statsmodels.tsa.stattools.acf¶

statsmodels.tsa.stattools.
acf
(x, adjusted=False, nlags=None, qstat=False, fft=None, alpha=None, bartlett_confint=True, missing='none')[source]¶ Calculate the autocorrelation function.
 Parameters
 xarray_like
The time series data.
 adjustedbool,
default
False
If True, then denominators for autocovariance are nk, otherwise n.
 nlags
int
,default
40 Number of lags to return autocorrelation for.
 qstatbool,
default
False
If True, returns the LjungBox q statistic for each autocorrelation coefficient. See q_stat for more information.
 fftbool,
default
None
If True, computes the ACF via FFT.
 alphascalar,
default
None
If a number is given, the confidence intervals for the given level are returned. For instance if alpha=.05, 95 % confidence intervals are returned where the standard deviation is computed according to Bartlett”s formula.
 bartlett_confintbool,
default
True
Confidence intervals for ACF values are generally placed at 2 standard errors around r_k. The formula used for standard error depends upon the situation. If the autocorrelations are being used to test for randomness of residuals as part of the ARIMA routine, the standard errors are determined assuming the residuals are white noise. The approximate formula for any lag is that standard error of each r_k = 1/sqrt(N). See section 9.4 of [2] for more details on the 1/sqrt(N) result. For more elementary discussion, see section 5.3.2 in [3]. For the ACF of raw data, the standard error at a lag k is found as if the right model was an MA(k1). This allows the possible interpretation that if all autocorrelations past a certain lag are within the limits, the model might be an MA of order defined by the last significant autocorrelation. In this case, a moving average model is assumed for the data and the standard errors for the confidence intervals should be generated using Bartlett’s formula. For more details on Bartlett formula result, see section 7.2 in [2].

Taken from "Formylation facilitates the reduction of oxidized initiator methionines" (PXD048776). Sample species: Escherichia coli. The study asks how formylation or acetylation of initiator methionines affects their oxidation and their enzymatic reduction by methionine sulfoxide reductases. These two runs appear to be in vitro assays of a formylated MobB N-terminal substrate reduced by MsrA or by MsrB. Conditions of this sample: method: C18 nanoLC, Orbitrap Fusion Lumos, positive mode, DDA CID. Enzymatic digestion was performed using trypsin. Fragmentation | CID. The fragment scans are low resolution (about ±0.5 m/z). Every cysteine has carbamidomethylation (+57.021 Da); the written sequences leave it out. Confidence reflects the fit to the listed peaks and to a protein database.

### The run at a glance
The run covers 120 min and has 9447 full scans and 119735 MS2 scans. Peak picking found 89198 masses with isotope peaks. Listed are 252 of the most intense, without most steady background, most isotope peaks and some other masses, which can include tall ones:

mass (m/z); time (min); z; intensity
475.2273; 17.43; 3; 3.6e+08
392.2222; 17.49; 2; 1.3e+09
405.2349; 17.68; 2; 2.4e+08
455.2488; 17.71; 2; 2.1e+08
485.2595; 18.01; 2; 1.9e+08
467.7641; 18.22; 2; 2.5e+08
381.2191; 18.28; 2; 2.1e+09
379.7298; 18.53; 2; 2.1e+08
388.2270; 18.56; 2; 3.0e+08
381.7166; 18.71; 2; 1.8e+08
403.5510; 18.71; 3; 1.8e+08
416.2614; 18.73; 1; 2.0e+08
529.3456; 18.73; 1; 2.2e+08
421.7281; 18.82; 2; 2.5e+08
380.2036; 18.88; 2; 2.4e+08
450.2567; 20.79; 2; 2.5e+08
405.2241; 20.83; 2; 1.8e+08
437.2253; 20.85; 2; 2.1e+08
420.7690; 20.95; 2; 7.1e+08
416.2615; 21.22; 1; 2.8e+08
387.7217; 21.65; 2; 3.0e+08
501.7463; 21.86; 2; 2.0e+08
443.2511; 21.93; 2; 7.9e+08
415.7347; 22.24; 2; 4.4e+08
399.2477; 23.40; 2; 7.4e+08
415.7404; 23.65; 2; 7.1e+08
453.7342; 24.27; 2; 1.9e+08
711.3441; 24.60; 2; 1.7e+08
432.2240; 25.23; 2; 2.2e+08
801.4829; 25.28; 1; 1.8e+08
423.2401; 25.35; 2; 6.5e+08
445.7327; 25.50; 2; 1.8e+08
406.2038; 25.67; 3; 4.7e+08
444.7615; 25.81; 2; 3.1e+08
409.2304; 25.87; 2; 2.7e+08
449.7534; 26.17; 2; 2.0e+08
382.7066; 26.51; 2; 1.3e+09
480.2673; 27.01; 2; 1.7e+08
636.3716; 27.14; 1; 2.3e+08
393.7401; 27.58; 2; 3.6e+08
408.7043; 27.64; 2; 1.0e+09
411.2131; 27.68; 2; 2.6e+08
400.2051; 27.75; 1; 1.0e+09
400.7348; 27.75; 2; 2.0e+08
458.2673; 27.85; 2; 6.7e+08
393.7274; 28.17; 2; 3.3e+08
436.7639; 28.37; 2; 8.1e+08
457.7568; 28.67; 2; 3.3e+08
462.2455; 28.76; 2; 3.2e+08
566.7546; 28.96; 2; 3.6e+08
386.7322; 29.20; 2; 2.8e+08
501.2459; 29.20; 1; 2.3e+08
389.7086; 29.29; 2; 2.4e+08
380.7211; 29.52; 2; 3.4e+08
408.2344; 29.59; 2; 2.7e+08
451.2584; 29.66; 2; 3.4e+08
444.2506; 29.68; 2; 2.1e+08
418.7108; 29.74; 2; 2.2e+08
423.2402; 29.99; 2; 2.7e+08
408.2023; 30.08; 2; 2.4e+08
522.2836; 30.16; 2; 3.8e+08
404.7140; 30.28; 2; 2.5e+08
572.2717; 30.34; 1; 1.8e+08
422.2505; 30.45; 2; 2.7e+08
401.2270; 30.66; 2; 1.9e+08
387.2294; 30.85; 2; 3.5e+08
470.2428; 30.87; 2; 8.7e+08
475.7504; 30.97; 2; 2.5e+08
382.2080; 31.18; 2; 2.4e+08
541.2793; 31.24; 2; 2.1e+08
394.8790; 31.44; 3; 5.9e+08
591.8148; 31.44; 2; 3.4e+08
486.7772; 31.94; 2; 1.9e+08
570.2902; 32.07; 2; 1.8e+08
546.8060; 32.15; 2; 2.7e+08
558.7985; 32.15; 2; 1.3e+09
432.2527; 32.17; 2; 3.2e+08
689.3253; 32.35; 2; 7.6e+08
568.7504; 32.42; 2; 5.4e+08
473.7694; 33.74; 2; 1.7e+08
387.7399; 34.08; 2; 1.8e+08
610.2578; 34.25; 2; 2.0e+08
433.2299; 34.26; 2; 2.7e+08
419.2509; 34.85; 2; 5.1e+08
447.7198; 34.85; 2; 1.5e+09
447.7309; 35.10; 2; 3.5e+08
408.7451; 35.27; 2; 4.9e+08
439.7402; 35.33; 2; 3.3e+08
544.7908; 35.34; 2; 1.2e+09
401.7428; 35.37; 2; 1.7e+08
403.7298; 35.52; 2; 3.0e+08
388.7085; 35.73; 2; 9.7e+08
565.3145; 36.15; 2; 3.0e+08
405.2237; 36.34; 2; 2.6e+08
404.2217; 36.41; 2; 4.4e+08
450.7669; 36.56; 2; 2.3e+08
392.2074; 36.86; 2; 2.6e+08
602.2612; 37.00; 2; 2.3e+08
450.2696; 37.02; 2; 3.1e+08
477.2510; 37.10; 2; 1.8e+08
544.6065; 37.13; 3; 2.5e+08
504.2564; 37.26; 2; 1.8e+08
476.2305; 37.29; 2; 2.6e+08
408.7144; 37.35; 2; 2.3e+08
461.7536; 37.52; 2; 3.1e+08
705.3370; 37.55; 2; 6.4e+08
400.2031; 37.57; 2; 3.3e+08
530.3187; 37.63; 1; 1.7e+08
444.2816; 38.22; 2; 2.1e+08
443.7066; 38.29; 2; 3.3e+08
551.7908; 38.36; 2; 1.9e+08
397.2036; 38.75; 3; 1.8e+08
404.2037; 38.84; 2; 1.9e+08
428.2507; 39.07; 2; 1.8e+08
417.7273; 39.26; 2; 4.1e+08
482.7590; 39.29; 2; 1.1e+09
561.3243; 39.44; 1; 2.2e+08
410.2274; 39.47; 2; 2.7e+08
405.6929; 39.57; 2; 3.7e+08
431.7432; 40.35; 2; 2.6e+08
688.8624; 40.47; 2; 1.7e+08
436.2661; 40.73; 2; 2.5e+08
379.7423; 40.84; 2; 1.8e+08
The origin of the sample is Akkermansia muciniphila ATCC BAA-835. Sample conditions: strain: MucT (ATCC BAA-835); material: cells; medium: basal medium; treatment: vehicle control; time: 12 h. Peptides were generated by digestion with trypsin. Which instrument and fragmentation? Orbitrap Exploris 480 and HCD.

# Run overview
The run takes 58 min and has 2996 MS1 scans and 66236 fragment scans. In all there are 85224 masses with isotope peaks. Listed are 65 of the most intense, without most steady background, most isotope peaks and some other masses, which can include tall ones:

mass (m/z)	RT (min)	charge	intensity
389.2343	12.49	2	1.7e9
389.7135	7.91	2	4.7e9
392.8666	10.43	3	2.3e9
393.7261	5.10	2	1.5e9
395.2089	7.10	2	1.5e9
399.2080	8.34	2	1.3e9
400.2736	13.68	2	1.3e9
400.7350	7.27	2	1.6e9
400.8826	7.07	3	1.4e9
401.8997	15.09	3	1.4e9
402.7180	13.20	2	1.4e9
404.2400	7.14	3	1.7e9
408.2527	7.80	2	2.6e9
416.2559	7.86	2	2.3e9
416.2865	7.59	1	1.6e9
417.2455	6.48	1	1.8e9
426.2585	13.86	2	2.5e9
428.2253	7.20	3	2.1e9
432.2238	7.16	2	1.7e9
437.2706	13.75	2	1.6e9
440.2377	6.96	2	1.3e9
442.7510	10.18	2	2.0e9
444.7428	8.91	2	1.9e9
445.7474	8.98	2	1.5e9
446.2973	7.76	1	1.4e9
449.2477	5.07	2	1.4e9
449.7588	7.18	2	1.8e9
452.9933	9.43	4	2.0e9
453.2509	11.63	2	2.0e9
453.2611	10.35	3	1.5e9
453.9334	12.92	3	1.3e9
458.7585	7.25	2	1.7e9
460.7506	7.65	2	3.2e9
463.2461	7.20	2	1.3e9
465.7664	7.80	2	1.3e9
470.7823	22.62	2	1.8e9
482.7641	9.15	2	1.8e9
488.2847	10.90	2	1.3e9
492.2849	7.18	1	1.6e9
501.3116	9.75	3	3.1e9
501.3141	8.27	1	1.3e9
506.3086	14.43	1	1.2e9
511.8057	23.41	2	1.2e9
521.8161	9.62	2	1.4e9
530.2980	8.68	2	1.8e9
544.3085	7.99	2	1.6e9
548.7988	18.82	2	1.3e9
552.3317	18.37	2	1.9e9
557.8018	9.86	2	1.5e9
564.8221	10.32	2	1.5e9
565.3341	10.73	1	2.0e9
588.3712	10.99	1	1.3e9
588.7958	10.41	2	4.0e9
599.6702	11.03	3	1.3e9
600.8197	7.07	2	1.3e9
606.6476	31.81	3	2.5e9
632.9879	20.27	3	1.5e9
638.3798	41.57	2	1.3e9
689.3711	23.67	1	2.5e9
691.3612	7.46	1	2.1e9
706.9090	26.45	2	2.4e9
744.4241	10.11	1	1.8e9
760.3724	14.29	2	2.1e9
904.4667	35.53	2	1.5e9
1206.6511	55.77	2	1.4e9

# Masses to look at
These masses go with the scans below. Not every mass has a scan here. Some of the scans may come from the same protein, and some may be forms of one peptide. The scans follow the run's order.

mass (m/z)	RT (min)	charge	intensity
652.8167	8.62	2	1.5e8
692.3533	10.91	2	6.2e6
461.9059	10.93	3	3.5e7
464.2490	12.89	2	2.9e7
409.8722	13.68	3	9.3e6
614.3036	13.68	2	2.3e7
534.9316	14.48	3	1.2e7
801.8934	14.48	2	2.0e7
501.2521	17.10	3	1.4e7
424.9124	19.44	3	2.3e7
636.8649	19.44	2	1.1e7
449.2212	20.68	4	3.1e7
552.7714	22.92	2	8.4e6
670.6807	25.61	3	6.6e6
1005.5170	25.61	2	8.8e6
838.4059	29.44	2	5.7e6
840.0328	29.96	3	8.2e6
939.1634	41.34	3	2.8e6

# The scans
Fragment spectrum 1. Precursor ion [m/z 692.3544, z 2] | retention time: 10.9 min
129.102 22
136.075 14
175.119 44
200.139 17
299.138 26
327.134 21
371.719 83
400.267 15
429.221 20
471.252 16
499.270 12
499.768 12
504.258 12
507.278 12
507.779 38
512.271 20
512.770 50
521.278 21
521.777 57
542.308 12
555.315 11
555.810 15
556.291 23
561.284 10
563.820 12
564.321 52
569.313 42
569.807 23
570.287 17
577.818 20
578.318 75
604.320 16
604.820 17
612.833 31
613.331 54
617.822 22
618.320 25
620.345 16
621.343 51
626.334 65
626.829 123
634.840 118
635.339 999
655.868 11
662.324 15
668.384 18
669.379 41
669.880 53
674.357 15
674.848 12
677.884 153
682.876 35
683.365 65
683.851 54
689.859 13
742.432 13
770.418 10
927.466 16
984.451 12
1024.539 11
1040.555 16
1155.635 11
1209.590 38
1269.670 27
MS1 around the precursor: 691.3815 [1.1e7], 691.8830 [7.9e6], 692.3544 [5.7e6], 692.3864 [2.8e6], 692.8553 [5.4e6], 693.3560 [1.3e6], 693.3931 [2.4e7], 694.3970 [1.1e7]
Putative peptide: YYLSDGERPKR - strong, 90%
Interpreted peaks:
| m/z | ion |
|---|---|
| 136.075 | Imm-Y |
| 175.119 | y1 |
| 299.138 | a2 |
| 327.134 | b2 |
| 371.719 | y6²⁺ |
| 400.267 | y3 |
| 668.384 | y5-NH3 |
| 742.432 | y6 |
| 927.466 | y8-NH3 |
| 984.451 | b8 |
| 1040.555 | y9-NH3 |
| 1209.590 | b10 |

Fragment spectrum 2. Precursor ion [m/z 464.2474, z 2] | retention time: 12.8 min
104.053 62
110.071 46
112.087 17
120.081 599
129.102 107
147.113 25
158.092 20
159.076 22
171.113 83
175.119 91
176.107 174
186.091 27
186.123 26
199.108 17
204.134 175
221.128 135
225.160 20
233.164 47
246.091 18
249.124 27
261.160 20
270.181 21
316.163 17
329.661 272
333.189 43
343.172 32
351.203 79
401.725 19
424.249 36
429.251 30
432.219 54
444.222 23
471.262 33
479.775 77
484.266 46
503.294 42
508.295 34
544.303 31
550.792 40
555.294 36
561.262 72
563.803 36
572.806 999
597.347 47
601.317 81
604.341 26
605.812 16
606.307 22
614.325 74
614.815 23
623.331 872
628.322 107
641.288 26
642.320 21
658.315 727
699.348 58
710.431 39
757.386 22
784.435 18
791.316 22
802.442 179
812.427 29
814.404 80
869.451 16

missing
str
,default
“none” A string in [“none”, “raise”, “conservative”, “drop”] specifying how the NaNs are to be treated. “none” performs no checks. “raise” raises an exception if NaN values are found. “drop” removes the missing observations and then estimates the autocovariances treating the nonmissing as contiguous. “conservative” computes the autocovariance using nanops so that nans are removed when computing the mean and crossproducts that are used to estimate the autocovariance. When using “conservative”, n is set to the number of nonmissing observations.
 Returns
 acf
ndarray
The autocorrelation function.
 confint
ndarray
,optional
Confidence intervals for the ACF. Returned if alpha is not None.
 qstat
ndarray
,optional
The LjungBox QStatistic. Returned if q_stat is True.
 pvalues
ndarray
,optional
The pvalues associated with the Qstatistics. Returned if q_stat is True.
 acf
Notes
The acf at lag 0 (ie., 1) is returned.
For very long time series it is recommended to use fft convolution instead. When fft is False uses a simple, direct estimator of the autocovariances that only computes the first nlag + 1 values. This can be much faster when the time series is long and only a small number of autocovariances are needed.
If adjusted is true, the denominator for the autocovariance is adjusted for the loss of data.
References
 1
Parzen, E., 1963. On spectral analysis with missing observations and amplitude modulation. Sankhya: The Indian Journal of Statistics, Series A, pp.383392. [2] Brockwell and Davis, 1987. Time Series Theory and Methods [3] Brockwell and Davis, 2010. Introduction to Time Series and Forecasting, 2nd edition.